English-only fire service dispatch troubles Iqaluit councillor
Municipal pay packet making it hard to recruit bilingual staff to dispatch ambulances, police and fire trucks, fire chief says
IQALUIT — The Town of Iqaluit has no full-time Inuktitut-speaking emergency services dispatcher and is having trouble finding one because it can’t compete with territorial government salaries.
“The package being offered by the town just isn’t as good as the salaries and benefits being offered by the territories,” said Wheaton.
Right now the standard procedure on a unilingual call is to try to get a house number and send out all of the troops — firefighters, ambulance and police and then send back the services that aren’t needed.
But Coun. Linda Gunn said Iqaluit needs a full time bilingual dispatcher.
“It surprises me we don’t have a full time person on each shift,” she said. “We live in a town where half of the populace speaks Inuktitut as a first language.”
Gunn said that young children and elders can often only speak Inuktitut.
No problem so far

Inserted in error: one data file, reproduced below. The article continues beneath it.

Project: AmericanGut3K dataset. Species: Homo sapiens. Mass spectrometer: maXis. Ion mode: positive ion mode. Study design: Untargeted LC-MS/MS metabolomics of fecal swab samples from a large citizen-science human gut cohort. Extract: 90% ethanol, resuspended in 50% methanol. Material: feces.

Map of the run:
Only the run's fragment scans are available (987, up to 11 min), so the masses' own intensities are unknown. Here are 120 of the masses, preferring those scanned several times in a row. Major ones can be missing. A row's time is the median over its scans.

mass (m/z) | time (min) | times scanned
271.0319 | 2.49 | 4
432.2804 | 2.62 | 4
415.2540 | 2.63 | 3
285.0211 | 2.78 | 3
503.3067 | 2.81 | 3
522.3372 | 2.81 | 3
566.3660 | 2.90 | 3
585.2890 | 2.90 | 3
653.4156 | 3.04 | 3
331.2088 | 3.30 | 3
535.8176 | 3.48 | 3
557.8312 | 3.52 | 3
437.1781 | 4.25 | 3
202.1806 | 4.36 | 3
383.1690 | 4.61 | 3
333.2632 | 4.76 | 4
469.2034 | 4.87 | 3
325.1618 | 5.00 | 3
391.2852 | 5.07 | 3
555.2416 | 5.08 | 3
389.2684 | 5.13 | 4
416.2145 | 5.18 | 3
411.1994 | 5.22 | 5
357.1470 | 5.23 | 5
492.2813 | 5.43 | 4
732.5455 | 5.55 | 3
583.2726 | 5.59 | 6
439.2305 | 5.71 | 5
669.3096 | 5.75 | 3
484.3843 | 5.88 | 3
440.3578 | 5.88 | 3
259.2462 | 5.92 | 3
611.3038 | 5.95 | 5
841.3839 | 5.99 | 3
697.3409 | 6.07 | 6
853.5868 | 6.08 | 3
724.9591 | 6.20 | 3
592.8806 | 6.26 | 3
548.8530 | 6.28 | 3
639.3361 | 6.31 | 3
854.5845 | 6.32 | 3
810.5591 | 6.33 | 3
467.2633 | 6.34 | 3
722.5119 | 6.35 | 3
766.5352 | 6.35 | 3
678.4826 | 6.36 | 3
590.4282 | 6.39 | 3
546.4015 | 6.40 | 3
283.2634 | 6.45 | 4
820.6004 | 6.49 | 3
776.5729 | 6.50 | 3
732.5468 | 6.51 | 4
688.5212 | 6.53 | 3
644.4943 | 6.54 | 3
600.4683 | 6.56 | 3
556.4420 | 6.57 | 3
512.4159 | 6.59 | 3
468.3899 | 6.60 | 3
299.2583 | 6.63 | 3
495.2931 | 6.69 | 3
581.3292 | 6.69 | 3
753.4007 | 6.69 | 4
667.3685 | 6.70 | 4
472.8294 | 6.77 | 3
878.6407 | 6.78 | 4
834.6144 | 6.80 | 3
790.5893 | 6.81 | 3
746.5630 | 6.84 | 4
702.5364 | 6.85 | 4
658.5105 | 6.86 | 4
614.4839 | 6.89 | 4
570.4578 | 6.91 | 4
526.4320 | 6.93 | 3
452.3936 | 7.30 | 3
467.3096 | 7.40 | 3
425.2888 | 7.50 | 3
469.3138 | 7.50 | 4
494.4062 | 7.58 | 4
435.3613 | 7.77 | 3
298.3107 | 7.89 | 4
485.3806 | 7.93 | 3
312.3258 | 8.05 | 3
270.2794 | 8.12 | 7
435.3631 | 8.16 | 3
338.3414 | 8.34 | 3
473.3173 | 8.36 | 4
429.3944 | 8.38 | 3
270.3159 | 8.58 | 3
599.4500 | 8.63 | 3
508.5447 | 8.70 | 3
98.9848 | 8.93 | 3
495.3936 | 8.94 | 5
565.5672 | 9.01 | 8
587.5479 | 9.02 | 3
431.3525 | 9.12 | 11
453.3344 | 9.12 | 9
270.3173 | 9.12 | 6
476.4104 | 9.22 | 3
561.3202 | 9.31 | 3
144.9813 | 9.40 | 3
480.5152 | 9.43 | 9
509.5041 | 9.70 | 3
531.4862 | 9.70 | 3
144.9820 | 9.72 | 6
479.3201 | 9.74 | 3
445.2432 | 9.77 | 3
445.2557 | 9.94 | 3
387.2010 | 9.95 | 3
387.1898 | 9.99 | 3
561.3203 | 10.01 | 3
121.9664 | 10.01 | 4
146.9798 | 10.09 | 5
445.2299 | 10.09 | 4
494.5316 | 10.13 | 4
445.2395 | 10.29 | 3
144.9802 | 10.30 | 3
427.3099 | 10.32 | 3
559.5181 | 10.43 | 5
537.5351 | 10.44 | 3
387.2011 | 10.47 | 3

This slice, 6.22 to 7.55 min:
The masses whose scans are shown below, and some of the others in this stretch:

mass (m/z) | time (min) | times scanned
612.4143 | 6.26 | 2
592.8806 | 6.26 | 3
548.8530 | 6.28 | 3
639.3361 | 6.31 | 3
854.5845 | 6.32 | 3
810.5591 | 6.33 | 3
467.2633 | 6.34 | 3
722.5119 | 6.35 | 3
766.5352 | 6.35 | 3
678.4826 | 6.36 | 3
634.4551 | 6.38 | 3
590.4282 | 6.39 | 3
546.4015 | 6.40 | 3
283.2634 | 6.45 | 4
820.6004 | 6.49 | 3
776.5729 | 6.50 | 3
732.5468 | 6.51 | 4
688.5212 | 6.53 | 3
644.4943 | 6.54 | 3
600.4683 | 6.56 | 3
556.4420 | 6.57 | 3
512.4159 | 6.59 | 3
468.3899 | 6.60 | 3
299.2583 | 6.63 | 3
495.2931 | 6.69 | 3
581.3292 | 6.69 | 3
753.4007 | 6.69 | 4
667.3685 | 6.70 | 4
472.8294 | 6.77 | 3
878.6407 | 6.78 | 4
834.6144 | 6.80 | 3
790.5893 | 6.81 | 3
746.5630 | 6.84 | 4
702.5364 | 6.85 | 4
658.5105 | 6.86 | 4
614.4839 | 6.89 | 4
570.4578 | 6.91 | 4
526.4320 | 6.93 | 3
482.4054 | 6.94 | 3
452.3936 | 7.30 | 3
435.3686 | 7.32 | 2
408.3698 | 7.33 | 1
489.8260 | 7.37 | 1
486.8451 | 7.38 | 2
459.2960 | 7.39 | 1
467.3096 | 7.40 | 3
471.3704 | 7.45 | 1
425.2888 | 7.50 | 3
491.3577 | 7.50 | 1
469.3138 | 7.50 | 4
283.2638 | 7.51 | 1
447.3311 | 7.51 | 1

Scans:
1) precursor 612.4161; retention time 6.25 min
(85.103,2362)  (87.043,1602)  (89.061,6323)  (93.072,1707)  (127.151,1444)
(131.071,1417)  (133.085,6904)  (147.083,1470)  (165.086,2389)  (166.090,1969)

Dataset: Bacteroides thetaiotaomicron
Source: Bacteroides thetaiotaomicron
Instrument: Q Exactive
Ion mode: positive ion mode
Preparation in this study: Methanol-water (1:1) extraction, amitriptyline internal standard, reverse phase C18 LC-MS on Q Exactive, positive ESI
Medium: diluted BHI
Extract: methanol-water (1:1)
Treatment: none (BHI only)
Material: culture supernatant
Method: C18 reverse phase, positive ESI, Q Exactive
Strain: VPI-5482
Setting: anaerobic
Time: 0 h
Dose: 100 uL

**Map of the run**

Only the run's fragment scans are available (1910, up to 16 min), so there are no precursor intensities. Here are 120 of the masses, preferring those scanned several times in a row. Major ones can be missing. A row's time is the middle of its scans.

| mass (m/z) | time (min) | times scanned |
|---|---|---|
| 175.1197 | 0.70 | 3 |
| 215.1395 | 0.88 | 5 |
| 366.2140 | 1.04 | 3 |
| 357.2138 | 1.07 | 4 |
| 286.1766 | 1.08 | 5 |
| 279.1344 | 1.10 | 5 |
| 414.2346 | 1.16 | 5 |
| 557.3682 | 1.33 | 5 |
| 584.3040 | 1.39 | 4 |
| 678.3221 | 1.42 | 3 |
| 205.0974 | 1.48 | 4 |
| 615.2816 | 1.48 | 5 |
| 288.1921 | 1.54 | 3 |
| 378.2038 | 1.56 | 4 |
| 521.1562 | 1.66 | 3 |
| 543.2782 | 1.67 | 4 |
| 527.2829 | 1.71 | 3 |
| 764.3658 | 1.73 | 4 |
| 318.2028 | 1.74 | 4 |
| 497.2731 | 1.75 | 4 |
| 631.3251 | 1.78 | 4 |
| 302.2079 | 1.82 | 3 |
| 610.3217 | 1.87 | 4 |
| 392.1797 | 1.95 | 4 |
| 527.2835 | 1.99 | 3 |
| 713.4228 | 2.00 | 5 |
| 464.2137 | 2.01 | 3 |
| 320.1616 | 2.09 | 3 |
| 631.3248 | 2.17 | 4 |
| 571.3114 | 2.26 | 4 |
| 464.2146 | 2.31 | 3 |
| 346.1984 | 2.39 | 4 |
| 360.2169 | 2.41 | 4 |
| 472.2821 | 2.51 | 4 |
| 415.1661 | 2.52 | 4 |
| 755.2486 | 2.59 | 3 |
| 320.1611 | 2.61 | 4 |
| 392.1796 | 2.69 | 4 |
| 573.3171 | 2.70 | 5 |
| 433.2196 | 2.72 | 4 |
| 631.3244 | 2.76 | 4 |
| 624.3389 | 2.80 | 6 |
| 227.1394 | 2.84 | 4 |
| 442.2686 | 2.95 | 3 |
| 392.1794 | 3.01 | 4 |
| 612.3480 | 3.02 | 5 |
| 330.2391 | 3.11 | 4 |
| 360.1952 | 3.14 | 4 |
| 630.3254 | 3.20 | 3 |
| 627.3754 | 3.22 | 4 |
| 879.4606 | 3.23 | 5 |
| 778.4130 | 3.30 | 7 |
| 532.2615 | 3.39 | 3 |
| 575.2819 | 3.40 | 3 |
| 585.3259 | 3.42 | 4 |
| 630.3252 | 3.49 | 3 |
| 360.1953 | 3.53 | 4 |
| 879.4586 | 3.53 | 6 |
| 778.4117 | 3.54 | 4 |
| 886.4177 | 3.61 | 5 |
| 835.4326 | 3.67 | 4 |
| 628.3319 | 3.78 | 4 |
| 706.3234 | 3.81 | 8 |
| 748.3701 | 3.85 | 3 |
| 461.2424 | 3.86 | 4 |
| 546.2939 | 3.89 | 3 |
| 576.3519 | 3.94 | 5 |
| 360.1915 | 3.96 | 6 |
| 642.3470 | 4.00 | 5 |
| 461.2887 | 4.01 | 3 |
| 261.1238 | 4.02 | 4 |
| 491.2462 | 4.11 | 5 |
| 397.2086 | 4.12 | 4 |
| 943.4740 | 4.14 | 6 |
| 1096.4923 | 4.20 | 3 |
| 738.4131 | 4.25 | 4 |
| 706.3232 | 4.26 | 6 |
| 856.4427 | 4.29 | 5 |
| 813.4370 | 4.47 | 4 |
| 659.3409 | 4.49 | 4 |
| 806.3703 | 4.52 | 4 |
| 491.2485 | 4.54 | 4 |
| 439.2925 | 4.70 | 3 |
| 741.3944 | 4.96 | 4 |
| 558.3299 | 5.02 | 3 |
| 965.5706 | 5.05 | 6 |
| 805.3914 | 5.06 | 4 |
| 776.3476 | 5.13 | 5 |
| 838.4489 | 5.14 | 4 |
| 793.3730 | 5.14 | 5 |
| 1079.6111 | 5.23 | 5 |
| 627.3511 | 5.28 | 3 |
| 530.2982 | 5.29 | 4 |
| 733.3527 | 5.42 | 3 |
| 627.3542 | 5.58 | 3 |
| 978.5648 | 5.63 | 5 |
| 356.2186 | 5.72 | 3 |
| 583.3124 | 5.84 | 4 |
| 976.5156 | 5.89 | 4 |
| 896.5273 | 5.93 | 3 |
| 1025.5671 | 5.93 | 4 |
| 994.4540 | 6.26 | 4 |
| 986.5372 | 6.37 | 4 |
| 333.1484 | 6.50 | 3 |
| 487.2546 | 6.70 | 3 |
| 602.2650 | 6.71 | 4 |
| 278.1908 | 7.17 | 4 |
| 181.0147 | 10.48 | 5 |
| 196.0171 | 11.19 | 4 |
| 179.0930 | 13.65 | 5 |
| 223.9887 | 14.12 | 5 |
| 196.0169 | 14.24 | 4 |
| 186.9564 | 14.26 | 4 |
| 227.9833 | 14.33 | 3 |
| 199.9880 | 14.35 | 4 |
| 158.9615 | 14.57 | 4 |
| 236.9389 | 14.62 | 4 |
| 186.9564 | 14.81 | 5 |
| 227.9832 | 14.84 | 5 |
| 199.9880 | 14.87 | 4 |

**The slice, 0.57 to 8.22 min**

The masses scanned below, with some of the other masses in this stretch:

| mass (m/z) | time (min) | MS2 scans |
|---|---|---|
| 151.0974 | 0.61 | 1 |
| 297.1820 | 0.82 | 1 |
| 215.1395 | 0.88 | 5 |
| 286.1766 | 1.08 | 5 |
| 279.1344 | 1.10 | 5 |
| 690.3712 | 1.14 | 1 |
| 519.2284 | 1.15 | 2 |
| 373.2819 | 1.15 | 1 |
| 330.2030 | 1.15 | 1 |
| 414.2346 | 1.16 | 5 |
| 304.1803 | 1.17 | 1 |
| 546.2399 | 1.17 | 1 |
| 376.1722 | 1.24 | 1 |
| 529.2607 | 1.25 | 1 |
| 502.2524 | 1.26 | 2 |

“It’s never been an operational problem,” said Wheaton. Most callers can give a house number in English if nothing else, he said.
The municipality’s emergency services are looking at having part-time bilingual dispatchers on call Wheaton told the Town’s Public Works and Safety Committee on Wednesday night, but he said later this week the plan still hasn’t happened.
As suggested by Coun. John Matthews, Wheaton also asked local translating firms if they could be hired to provide a bilingual dispatching service.
“There’s been no response on that so far,” he said. “We recognize it’s a problem and we are trying to do something about it.
Complicating the recruitment is lengthy three-month security clearance process so dispatchers can handle RCMP calls. One fluently bilingual dispatcher was almost ready to begin working, but decided to go back to college by the time she got her clearance.
A new part time bilingual worker should soon be cleared to dispatch, but that still leaves two other shifts. Wheaton said the shift work it self can discourage potential recruits.
“A lot of people don’t like shift work,” Wheaton said.